Q&A with New NAWBO® National Chair Laura Yamanaka
Entrepreneurship runs in Laura Yamanaka’s family. Her great grandmother became a business owner by chance when she immigrated from Japan to the United States with her husband and five young children and her husband passed away. At the time, she was a housewife with no formal training, but she knew how to cook well. Laura’s great grandmother parlayed that skill into a business, first a food cart and then a storefront and later a store that still exists. "She stressed that even if you are female, you need to be able to support yourself in the lifestyle you want to live because you never know what is going to happen," says Laura. "My mother ground that into my head and I ground it into my daughters’ heads. With independence, you have choices and anything is possible."
Laura knows the beauty of that well. She worked hard to rise to the top of her financial field in the corporate world—spending eight years with PricewaterhouseCoopers and Ernst & Young where she managed a diverse portfolio of clients and provided services, including audit, mergers & acquisitions, litigation support, IPO and SEC projects and filings. She also gained extensive private industry experience through tenures with GE Capital, Zenith Insurance, Quaker State Corporation and the Heritage Insurance Group where she served in various financial and operational capacities.
Still, Laura wanted more choices and possibilities. In 2001, she co-founded teamCFO with colleague Carrie Hidding. The company partners with small and midsize businesses to improve company performance and growth by providing quality financial outsourced accounting services.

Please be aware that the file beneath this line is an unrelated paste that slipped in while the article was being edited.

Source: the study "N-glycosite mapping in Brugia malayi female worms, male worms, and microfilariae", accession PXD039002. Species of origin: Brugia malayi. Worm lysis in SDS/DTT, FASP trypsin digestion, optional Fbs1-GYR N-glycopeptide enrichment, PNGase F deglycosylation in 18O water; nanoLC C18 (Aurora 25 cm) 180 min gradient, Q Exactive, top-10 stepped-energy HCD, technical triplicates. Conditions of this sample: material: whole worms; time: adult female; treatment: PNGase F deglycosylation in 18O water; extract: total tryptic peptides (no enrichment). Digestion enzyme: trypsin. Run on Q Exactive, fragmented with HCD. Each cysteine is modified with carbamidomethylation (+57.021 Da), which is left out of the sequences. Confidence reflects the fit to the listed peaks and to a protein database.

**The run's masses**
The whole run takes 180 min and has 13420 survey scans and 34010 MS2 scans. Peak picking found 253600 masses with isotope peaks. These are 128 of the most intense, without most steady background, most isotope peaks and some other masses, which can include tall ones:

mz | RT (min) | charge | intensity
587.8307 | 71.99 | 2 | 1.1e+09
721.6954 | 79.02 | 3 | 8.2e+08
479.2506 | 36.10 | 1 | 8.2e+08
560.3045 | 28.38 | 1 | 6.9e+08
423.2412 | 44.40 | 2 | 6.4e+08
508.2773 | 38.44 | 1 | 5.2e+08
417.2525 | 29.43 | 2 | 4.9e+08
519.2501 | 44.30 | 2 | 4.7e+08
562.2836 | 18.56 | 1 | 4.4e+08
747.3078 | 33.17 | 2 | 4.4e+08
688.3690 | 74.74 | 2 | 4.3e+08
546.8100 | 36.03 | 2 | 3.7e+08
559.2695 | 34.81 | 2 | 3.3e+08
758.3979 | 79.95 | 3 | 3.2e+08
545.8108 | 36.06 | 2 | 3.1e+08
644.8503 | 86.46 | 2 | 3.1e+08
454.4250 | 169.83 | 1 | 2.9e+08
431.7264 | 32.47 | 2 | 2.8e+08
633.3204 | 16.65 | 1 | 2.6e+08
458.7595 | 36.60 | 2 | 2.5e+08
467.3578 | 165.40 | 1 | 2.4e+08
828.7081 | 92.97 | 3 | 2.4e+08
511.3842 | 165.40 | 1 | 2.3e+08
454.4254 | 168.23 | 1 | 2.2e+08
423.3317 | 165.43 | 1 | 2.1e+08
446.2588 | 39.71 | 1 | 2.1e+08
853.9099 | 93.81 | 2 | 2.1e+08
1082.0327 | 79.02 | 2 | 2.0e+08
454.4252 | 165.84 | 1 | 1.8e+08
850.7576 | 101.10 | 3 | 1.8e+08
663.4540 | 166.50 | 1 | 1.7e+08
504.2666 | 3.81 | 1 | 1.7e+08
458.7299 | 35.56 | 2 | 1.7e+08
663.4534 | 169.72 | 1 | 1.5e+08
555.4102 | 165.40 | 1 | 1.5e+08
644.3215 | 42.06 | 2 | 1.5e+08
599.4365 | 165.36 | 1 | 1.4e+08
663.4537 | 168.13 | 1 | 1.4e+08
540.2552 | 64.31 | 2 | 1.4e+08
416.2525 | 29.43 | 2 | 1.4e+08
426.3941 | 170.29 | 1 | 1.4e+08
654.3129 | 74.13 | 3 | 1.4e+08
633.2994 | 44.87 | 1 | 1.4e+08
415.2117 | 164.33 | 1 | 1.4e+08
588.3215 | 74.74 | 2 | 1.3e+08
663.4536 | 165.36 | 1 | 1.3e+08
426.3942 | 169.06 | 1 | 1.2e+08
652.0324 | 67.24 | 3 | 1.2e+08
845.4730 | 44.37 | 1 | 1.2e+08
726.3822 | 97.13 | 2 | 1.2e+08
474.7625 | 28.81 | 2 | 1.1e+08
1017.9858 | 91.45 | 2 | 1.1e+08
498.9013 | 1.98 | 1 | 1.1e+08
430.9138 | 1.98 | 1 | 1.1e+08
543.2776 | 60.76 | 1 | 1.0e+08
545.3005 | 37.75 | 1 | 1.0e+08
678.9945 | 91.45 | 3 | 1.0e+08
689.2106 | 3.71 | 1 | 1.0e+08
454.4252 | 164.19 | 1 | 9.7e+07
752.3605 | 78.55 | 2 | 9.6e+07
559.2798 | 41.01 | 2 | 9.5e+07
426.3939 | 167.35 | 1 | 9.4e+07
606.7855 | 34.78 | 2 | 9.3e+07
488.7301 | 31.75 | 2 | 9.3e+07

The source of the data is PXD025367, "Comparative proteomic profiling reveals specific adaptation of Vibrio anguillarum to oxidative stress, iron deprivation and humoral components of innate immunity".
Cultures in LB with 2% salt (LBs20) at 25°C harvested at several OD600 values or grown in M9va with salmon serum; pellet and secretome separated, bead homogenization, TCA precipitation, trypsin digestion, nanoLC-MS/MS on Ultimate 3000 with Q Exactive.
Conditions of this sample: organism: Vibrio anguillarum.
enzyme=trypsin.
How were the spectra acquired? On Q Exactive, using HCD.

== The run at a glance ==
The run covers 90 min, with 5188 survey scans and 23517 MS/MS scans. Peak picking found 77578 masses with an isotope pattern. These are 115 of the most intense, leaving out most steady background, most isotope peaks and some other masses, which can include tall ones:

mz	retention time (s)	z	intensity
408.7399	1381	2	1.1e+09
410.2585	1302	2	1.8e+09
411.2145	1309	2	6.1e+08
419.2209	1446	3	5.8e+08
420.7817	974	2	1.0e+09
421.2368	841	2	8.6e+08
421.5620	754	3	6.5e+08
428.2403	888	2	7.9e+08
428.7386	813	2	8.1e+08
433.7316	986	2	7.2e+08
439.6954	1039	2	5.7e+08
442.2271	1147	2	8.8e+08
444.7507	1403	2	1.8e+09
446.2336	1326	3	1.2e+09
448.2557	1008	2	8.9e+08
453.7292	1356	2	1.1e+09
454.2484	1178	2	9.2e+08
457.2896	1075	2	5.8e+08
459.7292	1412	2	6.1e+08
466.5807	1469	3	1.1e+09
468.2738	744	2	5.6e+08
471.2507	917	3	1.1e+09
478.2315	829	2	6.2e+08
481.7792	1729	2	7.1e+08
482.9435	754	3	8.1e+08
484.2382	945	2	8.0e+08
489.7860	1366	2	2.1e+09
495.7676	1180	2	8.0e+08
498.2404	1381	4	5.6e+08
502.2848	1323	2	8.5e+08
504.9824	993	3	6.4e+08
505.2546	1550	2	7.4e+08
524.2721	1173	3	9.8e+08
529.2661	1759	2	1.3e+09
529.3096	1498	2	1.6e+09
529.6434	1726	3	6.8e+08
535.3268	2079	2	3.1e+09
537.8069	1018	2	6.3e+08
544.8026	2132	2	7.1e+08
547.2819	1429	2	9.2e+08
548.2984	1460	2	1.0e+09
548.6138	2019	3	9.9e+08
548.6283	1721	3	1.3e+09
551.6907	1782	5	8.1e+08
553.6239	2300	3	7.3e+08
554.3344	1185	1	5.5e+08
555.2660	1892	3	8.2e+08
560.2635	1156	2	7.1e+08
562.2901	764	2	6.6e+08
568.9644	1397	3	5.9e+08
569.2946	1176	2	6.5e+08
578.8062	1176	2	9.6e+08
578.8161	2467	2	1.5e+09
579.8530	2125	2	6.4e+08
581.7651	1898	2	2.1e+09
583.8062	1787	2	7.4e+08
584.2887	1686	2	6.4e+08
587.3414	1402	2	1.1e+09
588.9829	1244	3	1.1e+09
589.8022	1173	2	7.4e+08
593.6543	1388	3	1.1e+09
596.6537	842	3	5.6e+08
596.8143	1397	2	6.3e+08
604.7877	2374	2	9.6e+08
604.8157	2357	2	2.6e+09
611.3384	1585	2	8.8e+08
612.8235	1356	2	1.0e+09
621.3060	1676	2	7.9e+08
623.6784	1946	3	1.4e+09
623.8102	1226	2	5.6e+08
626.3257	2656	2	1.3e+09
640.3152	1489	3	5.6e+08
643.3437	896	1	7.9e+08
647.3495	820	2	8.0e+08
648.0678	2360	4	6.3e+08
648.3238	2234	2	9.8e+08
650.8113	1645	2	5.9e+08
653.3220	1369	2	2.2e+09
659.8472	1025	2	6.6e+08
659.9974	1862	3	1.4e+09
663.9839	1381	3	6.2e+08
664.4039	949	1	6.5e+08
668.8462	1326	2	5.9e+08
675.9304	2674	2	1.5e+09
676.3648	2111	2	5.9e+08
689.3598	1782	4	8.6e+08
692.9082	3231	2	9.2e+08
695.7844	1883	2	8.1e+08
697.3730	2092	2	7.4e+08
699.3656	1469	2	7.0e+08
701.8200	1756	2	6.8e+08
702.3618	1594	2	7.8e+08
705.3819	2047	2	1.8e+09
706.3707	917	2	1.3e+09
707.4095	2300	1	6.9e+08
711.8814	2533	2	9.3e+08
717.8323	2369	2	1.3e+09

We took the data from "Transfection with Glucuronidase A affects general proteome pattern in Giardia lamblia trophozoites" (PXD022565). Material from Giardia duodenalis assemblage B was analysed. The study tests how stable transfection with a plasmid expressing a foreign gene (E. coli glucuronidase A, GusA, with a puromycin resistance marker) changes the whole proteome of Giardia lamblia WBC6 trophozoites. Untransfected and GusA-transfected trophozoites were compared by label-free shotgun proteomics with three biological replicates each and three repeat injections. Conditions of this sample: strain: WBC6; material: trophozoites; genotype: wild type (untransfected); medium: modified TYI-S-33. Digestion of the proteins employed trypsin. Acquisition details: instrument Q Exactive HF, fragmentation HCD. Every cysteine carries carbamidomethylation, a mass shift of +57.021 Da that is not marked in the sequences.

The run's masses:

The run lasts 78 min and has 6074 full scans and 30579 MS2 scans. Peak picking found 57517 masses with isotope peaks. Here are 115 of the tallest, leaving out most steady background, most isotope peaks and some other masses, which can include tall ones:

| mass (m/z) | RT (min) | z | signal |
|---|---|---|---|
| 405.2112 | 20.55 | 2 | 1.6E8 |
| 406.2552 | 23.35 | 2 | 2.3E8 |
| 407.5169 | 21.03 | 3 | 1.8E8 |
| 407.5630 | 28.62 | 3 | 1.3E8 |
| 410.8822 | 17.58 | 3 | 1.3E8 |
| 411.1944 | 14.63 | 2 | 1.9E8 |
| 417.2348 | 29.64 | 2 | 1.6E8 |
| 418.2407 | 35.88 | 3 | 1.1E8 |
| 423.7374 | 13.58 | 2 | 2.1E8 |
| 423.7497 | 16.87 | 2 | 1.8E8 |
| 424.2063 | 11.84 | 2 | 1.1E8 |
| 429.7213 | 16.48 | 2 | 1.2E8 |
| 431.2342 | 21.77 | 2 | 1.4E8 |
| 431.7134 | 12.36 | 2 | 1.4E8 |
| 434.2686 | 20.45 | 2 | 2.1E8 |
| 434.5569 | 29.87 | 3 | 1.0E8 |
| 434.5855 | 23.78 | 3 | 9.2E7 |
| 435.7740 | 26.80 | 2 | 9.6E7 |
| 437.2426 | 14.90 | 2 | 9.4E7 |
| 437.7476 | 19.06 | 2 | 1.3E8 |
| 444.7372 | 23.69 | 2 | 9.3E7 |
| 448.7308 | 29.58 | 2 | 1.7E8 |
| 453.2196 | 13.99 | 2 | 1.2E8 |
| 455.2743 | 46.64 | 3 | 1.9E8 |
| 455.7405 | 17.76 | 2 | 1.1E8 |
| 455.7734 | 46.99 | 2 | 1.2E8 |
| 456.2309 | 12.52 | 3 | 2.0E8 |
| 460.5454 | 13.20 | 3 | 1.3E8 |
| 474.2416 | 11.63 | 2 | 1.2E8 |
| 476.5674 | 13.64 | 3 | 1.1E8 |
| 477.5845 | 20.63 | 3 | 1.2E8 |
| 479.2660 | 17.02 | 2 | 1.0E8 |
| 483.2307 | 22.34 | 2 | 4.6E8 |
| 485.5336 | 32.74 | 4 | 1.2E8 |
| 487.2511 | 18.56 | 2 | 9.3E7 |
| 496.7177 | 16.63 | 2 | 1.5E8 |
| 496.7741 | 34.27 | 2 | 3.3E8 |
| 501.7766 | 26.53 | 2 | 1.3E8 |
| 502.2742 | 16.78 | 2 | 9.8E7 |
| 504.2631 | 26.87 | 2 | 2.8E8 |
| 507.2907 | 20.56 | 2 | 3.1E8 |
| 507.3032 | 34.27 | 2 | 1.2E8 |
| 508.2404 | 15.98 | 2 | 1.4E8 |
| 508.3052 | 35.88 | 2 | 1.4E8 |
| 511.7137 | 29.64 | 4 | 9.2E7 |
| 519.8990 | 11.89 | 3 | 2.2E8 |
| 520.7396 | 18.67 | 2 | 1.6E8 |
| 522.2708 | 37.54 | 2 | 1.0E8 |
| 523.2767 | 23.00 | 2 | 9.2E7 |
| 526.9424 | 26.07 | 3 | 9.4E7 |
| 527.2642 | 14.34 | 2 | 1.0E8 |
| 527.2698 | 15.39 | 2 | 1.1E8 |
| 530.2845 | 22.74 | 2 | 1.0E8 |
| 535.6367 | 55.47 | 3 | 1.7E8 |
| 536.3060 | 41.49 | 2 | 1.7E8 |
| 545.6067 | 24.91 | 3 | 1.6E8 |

NAWBO® was one of the first organizations Laura joined when she became a woman business owner. "We had literally just started our business and joined at the same time," Laura says. "Carrie got involved first and then I followed. It was great just to meet other women in our same circumstance—starting a business, learning about running it and having a family at the same time. I had large corporate experience and naively thought, ‘It can’t be that hard to run a small business.’ NAWBO® was a great source to learn all the things they don’t teach you in the corporate world or in books."
Soon, Carrie became treasurer of NAWBO®-Los Angeles and Laura later did, too. Laura served for years as director, treasurer, chair-elect and chair. NAWBO® National then recruited Laura to serve as a director, then treasurer and chair—a position she was proud to be installed in just last month. "I had never really appreciated the value of NAWBO® on a national basis," shares Laura. "My direction was focused in Los Angeles, but as we became more successful and grew our business, NAWBO® was the place where I started to learn that small business owners have a valuable voice and need to be heard from a public policy perspective. It’s our civic responsibility to speak up and let our political leaders know how we are being impacted and what we need, whether it’s education or taxes. That’s why it is so important to be involved at both the local and national level. A national organization can provide one voice—input on a different level."
As chair of the 2012-2013 NAWBO® National Board that’s committed to making sure this voice is heard, Laura recently shared more about her Board accomplishments to date, what members and other stakeholders can expect in the year ahead and what’s important to her in the community.
Q: As a National Board member for years, what accomplishments has NAWBO® made as an organization that you are proud to build on this coming year?